Interstate 59 angles northeasterly from New Orleans through the Deep South to north Georgia outside Chattanooga, Tennessee. The freeway combines with I-20 along a 153 mile long overlap between Meridian, Mississippi and Birmingham, Alabama marking one of the longer concurrencies in the Interstate System. U.S. 11 follows the entire length of I-59 as well as I-81; the likely reason why these two highways do not carry the same number is the lengthy stretch of Interstate 75 that follows U.S. 11 between Chattanooga and Knoxville.
Although never actually making it into New Orleans, Interstate 59 provides an important evacuation and trucking route for the central Gulf Coast. The south end is located at the same interchange as the eastern terminus of Interstate 12, where I-10 curves from the greater New Orleans area eastward to the Mississippi Gulf Coast. Previous plans called for I-59 to be routed south along I-10 into New Orleans, but those changed with the decision to route I-12 north of Lake Pontchartrain.
Heading north from Louisiana, Interstate 59 follows a forested route through Mississippi, which is a general constant along most Deep South freeways. Hattiesburg, home of the University of Southern Mississippi, Laurel and Meridian are all important destinations in Mississippi. The freeway navigated along older urban stretches through the latter two cities. Of those, the S-curve in Laurel was notorious for its tight radii, narrow bridges and short exit ramps. It was modernized by September 2009.
I-20 and I-59 combine from a point just west of Meridian, Mississippi northeasterly to Tuscaloosa, where Interstate 359 spurs northward toward Downtown and the University of Alabama. The pair split with Interstate 459, the Birmingham belt line, at Bessemer City, as they bee line for Downtown Birmingham and an elevated viaduct east of the “Malfunction Junction” interchange with I-65.
A four year $450 million project replaced the roadways built in 1971 along I-59/20 between I-65 and U.S. 31/280 (Red Mountain Expressway) in Birmingham with a new viaduct system. The first of three phases for the work commenced in September 2015 at the exchange with I-65. Phase II completed work at Malfunction Junction by late 2018. Phase III involved the entire shutdown of I-59/20 by Downtown so that crews could demolish the old roadway and replace it. The new bridge system fully opened to traffic following a Dedication Ceremony attended by Alabama Governor Kay Ivey on January 17, 2020.4 Associated construction on the I-59 / I-20 Bridge Replacement Project continued throughout 2020.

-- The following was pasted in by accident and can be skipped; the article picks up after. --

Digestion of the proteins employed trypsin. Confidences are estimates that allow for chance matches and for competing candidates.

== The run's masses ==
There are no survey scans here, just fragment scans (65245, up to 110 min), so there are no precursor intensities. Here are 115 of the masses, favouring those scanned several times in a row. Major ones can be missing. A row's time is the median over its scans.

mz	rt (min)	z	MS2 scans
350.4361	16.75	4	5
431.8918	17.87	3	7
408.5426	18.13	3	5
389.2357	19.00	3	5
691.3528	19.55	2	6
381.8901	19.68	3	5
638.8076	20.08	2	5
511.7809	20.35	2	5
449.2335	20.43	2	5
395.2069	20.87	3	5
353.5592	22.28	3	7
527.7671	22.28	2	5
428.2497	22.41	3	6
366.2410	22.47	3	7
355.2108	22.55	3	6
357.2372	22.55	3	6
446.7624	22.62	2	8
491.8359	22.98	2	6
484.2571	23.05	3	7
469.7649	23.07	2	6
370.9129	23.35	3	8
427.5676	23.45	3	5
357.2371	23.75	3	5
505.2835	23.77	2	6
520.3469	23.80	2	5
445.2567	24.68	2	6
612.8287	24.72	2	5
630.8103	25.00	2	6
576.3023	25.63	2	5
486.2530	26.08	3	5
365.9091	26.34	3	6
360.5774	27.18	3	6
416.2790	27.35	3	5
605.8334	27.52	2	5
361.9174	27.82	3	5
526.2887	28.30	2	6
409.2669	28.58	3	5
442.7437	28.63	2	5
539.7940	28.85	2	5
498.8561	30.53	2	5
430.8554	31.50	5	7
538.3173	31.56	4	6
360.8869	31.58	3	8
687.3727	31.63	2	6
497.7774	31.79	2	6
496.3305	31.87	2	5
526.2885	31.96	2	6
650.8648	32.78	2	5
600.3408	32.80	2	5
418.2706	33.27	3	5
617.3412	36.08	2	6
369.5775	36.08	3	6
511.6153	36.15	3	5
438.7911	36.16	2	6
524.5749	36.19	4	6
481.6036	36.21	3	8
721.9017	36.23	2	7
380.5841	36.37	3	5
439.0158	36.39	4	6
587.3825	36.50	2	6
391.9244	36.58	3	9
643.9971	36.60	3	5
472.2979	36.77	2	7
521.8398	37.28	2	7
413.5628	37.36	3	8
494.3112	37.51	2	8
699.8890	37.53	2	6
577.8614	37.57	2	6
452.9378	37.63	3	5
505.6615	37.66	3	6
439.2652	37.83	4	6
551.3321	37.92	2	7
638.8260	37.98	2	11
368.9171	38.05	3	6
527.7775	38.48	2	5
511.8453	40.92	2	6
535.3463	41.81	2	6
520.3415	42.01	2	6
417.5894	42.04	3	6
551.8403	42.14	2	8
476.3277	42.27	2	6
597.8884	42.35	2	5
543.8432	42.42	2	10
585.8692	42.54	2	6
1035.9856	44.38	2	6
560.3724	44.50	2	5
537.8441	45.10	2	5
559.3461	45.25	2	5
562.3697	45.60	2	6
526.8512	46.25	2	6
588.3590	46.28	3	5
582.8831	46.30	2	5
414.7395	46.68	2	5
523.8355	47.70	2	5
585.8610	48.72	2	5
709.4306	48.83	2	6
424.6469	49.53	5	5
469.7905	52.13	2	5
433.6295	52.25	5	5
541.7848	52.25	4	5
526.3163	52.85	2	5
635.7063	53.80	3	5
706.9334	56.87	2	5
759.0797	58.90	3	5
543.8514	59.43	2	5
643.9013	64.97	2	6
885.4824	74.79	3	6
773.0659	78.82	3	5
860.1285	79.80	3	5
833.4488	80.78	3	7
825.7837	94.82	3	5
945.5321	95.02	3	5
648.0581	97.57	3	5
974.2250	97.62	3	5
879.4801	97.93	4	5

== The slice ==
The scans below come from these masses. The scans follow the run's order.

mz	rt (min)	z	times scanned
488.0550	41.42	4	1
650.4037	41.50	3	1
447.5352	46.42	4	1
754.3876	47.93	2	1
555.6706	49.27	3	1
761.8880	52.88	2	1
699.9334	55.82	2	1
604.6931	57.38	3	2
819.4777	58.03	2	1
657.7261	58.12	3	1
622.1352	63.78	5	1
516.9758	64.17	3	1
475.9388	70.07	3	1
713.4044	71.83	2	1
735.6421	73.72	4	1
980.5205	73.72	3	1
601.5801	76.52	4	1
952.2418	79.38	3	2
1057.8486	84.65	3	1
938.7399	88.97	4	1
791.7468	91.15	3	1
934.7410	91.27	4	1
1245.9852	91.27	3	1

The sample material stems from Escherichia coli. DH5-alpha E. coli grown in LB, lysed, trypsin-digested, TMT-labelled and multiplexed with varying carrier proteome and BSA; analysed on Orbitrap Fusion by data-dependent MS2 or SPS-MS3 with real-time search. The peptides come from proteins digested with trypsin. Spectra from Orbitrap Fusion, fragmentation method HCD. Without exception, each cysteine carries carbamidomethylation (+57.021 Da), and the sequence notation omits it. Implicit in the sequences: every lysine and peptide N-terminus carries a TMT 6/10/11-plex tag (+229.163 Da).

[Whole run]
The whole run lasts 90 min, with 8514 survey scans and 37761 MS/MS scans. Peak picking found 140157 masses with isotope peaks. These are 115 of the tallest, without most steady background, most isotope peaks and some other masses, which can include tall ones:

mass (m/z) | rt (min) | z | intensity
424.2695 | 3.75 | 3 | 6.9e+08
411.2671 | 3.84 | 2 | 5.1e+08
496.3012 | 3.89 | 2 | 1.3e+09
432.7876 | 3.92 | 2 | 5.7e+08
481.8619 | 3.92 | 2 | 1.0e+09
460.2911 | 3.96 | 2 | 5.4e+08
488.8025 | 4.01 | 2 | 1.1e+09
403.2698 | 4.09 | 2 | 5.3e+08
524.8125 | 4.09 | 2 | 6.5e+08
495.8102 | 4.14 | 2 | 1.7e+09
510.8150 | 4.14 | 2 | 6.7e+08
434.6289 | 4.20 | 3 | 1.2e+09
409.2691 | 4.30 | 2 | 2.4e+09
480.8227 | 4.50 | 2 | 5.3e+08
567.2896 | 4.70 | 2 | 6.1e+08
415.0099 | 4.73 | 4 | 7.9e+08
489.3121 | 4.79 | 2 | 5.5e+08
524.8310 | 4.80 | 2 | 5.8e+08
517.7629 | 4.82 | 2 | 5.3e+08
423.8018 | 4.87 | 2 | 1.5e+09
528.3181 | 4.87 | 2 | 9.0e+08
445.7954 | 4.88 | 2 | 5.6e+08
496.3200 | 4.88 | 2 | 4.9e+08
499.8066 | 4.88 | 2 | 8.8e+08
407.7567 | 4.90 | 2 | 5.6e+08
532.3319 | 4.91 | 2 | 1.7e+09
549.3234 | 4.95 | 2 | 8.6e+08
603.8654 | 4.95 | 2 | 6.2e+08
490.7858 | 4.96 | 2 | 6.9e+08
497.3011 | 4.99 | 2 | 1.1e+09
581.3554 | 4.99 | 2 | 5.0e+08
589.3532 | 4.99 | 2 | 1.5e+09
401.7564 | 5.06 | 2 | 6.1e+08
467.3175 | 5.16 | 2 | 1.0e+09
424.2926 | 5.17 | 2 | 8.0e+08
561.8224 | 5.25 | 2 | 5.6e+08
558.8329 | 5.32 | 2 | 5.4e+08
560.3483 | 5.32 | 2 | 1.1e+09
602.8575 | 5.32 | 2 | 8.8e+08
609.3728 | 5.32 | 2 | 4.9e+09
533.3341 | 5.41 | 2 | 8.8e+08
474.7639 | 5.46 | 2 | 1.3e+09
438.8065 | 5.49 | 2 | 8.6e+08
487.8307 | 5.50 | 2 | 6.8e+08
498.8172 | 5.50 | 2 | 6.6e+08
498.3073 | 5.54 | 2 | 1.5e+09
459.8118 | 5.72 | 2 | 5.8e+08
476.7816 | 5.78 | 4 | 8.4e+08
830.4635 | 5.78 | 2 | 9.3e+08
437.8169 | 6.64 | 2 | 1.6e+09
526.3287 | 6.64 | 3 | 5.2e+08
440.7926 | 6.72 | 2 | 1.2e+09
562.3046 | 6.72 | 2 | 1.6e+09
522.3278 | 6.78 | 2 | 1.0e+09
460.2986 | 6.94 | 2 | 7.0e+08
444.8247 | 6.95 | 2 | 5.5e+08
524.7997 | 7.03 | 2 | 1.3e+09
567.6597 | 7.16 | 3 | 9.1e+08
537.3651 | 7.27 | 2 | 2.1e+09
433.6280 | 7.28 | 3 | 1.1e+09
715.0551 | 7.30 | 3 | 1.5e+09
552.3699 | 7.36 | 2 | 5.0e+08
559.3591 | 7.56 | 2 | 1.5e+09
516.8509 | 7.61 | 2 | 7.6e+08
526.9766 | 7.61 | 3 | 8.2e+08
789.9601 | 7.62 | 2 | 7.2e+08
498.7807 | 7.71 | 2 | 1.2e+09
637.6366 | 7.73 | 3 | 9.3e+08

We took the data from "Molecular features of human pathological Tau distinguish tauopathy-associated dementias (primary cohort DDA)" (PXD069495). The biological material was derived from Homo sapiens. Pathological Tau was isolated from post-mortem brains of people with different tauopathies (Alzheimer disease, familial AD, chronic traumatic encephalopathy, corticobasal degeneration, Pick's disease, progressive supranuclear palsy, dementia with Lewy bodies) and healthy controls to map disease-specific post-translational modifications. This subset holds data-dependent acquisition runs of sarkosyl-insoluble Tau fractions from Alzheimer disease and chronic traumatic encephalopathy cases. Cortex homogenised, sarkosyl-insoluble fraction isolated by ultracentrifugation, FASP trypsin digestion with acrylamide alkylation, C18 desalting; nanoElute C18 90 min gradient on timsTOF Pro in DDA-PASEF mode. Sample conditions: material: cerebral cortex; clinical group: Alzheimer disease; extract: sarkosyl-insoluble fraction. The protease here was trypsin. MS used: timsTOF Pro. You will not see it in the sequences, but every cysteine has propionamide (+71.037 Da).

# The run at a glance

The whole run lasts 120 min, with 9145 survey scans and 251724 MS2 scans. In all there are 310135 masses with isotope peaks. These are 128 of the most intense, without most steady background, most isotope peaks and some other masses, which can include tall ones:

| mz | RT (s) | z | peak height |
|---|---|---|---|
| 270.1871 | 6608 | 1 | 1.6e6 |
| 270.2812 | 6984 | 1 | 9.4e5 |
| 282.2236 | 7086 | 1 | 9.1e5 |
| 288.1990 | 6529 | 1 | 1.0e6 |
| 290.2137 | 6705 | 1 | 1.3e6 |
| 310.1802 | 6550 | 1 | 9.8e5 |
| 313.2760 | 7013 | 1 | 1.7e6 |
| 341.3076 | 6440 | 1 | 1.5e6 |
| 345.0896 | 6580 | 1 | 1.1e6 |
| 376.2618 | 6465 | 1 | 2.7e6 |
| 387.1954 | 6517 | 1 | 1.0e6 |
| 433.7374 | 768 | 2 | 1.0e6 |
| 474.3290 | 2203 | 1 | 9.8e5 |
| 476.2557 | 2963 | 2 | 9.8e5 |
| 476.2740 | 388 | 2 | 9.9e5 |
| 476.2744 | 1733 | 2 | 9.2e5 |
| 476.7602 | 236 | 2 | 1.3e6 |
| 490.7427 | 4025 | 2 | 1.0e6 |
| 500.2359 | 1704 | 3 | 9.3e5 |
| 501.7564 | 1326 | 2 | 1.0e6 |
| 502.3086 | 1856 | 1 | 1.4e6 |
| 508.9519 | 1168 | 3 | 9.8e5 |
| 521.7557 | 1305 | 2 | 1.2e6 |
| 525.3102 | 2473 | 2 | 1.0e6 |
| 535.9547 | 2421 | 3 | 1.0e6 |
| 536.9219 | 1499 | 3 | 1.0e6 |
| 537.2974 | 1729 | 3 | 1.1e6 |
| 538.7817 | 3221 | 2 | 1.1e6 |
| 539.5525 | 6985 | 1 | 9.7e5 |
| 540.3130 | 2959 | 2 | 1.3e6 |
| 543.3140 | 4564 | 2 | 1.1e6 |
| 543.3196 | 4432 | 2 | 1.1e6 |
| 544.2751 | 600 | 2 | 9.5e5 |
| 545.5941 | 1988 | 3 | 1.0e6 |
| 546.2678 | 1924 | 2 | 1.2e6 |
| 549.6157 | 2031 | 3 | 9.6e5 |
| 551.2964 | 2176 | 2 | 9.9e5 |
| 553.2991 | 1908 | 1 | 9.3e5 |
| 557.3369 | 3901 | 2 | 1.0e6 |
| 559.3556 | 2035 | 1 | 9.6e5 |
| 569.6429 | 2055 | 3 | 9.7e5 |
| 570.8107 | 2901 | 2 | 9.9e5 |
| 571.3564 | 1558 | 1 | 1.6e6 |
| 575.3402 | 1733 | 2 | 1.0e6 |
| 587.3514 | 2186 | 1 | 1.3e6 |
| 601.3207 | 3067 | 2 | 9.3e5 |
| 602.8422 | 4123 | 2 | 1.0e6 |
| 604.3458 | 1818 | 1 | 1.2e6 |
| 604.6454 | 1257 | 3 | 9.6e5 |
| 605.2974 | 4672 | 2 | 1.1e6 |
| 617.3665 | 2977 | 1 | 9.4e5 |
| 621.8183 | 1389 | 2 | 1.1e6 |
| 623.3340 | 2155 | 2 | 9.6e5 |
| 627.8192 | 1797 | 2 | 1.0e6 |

East from Downtown, I-20/59 part ways by Birmingham Shuttlesworth International Airport (BHM) to Irondale and Trussville respectively. The section of Interstate 59 northeast of Birmingham straddles the southern reaches of the Appalachian Mountains along a scenic route. I-59 serves Gadsden along this stretch with Interstate 759, a short freeway spur. I-59 enters Georgia and eventually connects with I-24, which leads east to I-75 at Chattanooga, Tennessee.
Interstate 59 follows U.S. 11 for its entirety between Slidell, Louisiana and Wildwood, Georgia. Short overlaps bring U.S. 98 onto I-59 along the west side of Hattiesburg, U.S. 84 onto I-59 through Laurel and U.S. 80 alongside I-20/59 at Meridian, Mississippi.
U.S. 11/80 combine from Meridian east to Cuba, Alabama. Northeast between Eutaw and Tuscaloosa, Alabama, parallel U.S. 11 combines with U.S. 43. Within Birmingham, U.S. 78 ties into the I-59/20 overlap both west of Downtown and east at Irondale. U.S. 411 mirrors the course of I-59 northeast from Leeds to Gadsden and Weiss Lake in Alabama as well.
Within Louisiana, Interstate 59 was constructed first across the Pearl River as the replacement route for U.S. 11 at St. Rose in 1958. The stretch southward into Slidell, along with I-10 south to the Twin Bridges opened in 1965-66.
Interstate 59 in Mississippi opened initially from the Louisiana line toward Picayune and from Hattiesburg to Laurel in 1963. All of the route south of the overlap with I-20 was completed by 1969.2
Built in 1961, the S-curve in Laurel, Mississippi routed I-59 by an adjacent hospital and public housing project. The 0.75 mile long stretch was limited to a 40 MPH speed limit. Starting in 2005, work redesigned the freeway onto a new six lane 1,980 foot long elevated viaduct with improved geometry. Construction commenced in June 2006, leading to an August 2008 opening of the new northbound lanes and an overall completion in September 2009. Additional funding remained from the original S-curve project, resulting in the widening of two more miles of I-59 heading northward. This included expanding the freeway footprint and widening the median from four to 15 feet. That expansion project ran between October 2009 and Fall 2010.1
$16 million in road work took place between February 2002 and July 2004 at the three-wye interchange joining I-24 and I-59 in North Georgia. Work replaced 40 year old bridges and extended auxiliary lanes.3